I should be in Hawaii right now but am staying to help a group put together an website, a dumb decision on my part. It is hi 90 in Hawaii but hi 39 in Missouri and mostly cloudy. We got 2 inches of snow this winter so far. I can exercise more vigorously in cold weather without overheating. I got in some terrific walks up and down hills and weightlifting workouts. I am quite sore but don't notice it if I sit or lie motionless. I am gaining 1 pound per week, mostly muscle. I sometimes sleep 12 hours per day to help recovery. And drink extra tea and take extra Vitamin C. I feel a lot better with proper exercise. I need a lot of time in bed thinking over all the wiring needed for my new electronic gizmo.

In March I will probably drive to Houston, Galveston, Baton Rouge, New Orleans, Pensacola to talk to people and investigate possibly moving there. Huge, hot, smoggy, multicultural areas but Rice University is very good. Numerous interesting universities and the headquarters for the most important academic journal that I want to write for soon. I don't know if I can prepare a seminar in 3 weeks. I really enjoy Houston and other parts of Texas. Houston about 26% white nonhispanics -- the red dots in the map http://upload.wikimedia.org/wikipedia/commons/8/8a/Race_and_ethnicity_2010-_Houston.png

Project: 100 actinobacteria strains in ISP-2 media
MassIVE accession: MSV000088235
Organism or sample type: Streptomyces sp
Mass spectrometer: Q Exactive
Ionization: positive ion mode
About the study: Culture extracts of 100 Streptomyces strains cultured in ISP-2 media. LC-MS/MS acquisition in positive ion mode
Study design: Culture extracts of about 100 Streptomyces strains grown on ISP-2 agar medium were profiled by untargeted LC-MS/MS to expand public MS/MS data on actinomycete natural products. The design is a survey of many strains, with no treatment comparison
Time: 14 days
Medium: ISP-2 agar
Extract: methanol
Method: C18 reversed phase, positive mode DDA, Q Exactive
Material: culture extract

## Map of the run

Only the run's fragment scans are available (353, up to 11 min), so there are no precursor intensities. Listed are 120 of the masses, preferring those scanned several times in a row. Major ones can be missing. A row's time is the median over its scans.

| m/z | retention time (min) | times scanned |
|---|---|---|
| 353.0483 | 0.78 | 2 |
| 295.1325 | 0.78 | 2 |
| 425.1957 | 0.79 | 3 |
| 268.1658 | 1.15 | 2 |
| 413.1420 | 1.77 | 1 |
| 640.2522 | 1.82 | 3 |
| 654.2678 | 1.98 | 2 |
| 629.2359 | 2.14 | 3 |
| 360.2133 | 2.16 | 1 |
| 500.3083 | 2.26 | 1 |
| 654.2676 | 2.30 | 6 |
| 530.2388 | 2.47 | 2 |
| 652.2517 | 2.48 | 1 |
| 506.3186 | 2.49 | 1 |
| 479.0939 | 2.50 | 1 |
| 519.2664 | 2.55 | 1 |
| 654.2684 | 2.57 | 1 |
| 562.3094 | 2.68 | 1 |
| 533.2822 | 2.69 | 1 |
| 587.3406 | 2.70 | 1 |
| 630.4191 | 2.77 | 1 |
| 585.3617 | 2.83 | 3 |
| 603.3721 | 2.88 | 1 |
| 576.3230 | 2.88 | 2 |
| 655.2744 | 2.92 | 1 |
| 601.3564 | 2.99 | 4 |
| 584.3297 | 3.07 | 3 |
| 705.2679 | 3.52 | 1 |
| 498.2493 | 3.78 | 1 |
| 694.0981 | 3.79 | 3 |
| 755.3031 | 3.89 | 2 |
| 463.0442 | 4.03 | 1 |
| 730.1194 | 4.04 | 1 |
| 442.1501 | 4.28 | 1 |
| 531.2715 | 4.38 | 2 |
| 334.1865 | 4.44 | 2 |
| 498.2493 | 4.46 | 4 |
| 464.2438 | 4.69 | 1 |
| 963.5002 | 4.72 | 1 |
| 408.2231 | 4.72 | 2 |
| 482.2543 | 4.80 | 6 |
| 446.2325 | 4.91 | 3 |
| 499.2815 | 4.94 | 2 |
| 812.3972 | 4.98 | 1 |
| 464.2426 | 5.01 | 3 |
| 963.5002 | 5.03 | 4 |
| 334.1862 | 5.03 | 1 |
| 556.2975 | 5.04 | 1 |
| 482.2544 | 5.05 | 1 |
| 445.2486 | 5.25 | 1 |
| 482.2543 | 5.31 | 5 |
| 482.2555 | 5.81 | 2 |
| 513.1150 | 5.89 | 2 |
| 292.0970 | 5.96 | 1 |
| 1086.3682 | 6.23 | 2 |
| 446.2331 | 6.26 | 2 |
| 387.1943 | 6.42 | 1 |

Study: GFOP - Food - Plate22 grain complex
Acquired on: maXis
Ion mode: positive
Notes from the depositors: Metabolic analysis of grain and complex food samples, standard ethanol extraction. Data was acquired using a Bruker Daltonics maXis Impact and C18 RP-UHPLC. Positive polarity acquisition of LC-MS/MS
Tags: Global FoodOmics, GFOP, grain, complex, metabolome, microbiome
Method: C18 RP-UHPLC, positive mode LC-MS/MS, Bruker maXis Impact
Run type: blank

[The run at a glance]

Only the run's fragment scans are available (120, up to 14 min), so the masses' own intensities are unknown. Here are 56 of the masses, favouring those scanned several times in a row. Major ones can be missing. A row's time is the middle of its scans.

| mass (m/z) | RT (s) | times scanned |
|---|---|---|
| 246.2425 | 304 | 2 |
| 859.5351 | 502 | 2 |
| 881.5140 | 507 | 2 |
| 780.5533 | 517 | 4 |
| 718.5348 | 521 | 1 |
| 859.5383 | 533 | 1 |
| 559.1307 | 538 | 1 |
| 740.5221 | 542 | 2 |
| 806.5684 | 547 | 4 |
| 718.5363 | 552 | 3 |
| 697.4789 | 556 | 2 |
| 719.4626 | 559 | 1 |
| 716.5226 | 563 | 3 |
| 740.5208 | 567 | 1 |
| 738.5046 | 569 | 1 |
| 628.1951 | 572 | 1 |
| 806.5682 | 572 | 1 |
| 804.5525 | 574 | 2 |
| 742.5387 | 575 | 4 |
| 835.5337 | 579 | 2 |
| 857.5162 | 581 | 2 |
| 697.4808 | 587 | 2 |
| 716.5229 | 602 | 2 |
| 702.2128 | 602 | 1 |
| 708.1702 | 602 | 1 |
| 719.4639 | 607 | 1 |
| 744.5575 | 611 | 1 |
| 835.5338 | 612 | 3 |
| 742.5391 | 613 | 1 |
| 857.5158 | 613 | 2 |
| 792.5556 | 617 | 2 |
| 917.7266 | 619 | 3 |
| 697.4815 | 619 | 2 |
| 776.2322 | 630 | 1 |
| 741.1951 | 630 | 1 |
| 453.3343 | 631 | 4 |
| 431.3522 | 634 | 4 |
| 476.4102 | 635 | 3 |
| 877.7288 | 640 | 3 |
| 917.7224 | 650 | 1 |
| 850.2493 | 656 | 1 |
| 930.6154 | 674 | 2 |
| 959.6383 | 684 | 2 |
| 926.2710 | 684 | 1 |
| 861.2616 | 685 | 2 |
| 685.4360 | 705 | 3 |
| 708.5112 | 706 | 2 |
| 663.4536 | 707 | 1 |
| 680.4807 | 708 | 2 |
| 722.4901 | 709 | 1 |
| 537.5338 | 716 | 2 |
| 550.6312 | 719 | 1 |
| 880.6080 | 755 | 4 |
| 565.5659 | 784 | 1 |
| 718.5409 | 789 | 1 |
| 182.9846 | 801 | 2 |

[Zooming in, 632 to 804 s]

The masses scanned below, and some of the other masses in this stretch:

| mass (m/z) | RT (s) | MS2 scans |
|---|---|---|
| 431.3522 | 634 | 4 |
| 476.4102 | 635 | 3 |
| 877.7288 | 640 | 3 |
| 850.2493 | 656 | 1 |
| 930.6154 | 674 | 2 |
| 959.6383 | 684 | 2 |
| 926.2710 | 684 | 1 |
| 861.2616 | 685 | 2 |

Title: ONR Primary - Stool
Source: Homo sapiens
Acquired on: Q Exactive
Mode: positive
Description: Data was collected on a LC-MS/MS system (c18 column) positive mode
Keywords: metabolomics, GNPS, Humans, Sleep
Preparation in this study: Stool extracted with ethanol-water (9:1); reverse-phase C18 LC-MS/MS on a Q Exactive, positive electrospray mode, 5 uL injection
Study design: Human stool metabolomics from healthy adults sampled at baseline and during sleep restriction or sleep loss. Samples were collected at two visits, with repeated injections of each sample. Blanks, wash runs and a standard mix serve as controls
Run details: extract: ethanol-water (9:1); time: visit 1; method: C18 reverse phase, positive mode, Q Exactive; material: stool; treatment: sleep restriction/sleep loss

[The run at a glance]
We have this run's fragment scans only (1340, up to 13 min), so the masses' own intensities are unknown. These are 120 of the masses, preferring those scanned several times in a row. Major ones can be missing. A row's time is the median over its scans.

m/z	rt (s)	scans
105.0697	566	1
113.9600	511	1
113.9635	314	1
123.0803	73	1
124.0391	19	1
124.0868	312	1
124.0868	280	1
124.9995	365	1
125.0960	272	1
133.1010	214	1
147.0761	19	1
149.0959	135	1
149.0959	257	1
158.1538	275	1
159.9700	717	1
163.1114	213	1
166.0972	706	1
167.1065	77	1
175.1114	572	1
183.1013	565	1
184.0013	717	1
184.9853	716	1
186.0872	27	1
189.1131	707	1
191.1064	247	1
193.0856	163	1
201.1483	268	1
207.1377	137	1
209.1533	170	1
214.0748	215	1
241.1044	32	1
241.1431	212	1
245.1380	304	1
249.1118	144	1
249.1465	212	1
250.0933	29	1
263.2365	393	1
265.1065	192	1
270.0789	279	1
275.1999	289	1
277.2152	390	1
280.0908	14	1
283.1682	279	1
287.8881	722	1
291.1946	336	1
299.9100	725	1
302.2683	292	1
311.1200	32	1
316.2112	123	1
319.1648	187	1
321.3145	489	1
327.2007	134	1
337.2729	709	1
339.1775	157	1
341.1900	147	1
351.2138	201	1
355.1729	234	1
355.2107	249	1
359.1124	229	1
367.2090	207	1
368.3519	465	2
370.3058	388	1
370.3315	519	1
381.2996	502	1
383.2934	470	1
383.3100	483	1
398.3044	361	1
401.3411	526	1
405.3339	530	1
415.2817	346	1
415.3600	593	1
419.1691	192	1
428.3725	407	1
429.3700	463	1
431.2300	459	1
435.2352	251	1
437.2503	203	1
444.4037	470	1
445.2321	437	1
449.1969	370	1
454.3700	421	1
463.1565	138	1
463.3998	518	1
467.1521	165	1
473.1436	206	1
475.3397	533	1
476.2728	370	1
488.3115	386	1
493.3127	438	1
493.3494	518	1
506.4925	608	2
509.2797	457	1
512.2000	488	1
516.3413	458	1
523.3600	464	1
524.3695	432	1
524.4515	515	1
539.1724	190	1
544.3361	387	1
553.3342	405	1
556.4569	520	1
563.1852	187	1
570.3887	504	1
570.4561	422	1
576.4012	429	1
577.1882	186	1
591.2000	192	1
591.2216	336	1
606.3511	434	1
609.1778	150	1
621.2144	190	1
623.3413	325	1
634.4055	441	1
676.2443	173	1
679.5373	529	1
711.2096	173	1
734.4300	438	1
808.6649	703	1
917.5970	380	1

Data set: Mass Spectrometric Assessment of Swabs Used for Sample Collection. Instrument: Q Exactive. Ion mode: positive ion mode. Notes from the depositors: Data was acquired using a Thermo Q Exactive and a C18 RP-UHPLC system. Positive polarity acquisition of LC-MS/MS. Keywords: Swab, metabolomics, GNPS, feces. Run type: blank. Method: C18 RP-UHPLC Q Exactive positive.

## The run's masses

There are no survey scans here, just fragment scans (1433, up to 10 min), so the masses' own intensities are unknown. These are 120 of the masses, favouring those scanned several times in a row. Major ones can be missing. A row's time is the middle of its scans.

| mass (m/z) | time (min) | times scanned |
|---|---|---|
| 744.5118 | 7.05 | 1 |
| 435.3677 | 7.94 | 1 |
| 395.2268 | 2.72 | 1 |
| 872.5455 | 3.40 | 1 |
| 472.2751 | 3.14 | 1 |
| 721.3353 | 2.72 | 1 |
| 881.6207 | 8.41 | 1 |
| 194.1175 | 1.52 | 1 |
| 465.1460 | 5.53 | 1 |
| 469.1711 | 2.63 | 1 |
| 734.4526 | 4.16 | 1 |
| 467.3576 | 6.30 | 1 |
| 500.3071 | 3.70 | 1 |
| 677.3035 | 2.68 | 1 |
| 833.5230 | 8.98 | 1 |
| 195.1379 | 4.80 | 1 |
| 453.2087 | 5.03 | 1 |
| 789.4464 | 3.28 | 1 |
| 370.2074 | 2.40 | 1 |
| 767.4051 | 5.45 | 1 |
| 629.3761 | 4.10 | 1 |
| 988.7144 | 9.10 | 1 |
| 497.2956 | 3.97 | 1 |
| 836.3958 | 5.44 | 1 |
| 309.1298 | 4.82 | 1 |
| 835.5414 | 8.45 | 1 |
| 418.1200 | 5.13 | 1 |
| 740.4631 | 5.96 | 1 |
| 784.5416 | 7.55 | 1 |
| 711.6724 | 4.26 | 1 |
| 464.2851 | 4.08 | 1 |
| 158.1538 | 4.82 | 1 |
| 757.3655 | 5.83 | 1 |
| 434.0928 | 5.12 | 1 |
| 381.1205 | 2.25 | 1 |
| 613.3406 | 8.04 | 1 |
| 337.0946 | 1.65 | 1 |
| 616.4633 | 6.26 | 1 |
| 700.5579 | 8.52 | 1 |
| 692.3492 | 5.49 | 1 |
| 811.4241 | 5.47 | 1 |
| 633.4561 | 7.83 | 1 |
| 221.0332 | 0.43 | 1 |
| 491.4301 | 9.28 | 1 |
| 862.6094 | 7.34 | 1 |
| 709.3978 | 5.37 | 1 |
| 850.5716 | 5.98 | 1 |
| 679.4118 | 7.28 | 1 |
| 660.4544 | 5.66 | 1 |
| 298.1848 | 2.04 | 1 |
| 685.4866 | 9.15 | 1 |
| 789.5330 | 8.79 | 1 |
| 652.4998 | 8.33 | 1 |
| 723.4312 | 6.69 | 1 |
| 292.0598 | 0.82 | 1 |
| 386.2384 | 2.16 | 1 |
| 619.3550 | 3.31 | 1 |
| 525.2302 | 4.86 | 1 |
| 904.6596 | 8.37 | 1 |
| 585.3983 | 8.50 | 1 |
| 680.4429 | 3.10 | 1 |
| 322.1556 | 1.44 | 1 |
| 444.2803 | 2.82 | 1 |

But probably I will be moving to Minneapolis this year as soon as it warms up. At least visit for a month or two to see if it is inhabitable. 40 below zero is not unusual, and it stays below freezing for months. Some areas require speaking Hmong, Eubonics, Jazz or some other language that I don't care to learn. Mostly the intellectual environment. I have followed their vector autoregressions, computable general equilibrium models, etc. for decades. Very closely resembling some of my own work. Birds of a feather should flock together. Minnesota is tied for #1 in health and K-12 education.

Tuesday, February 26, 2013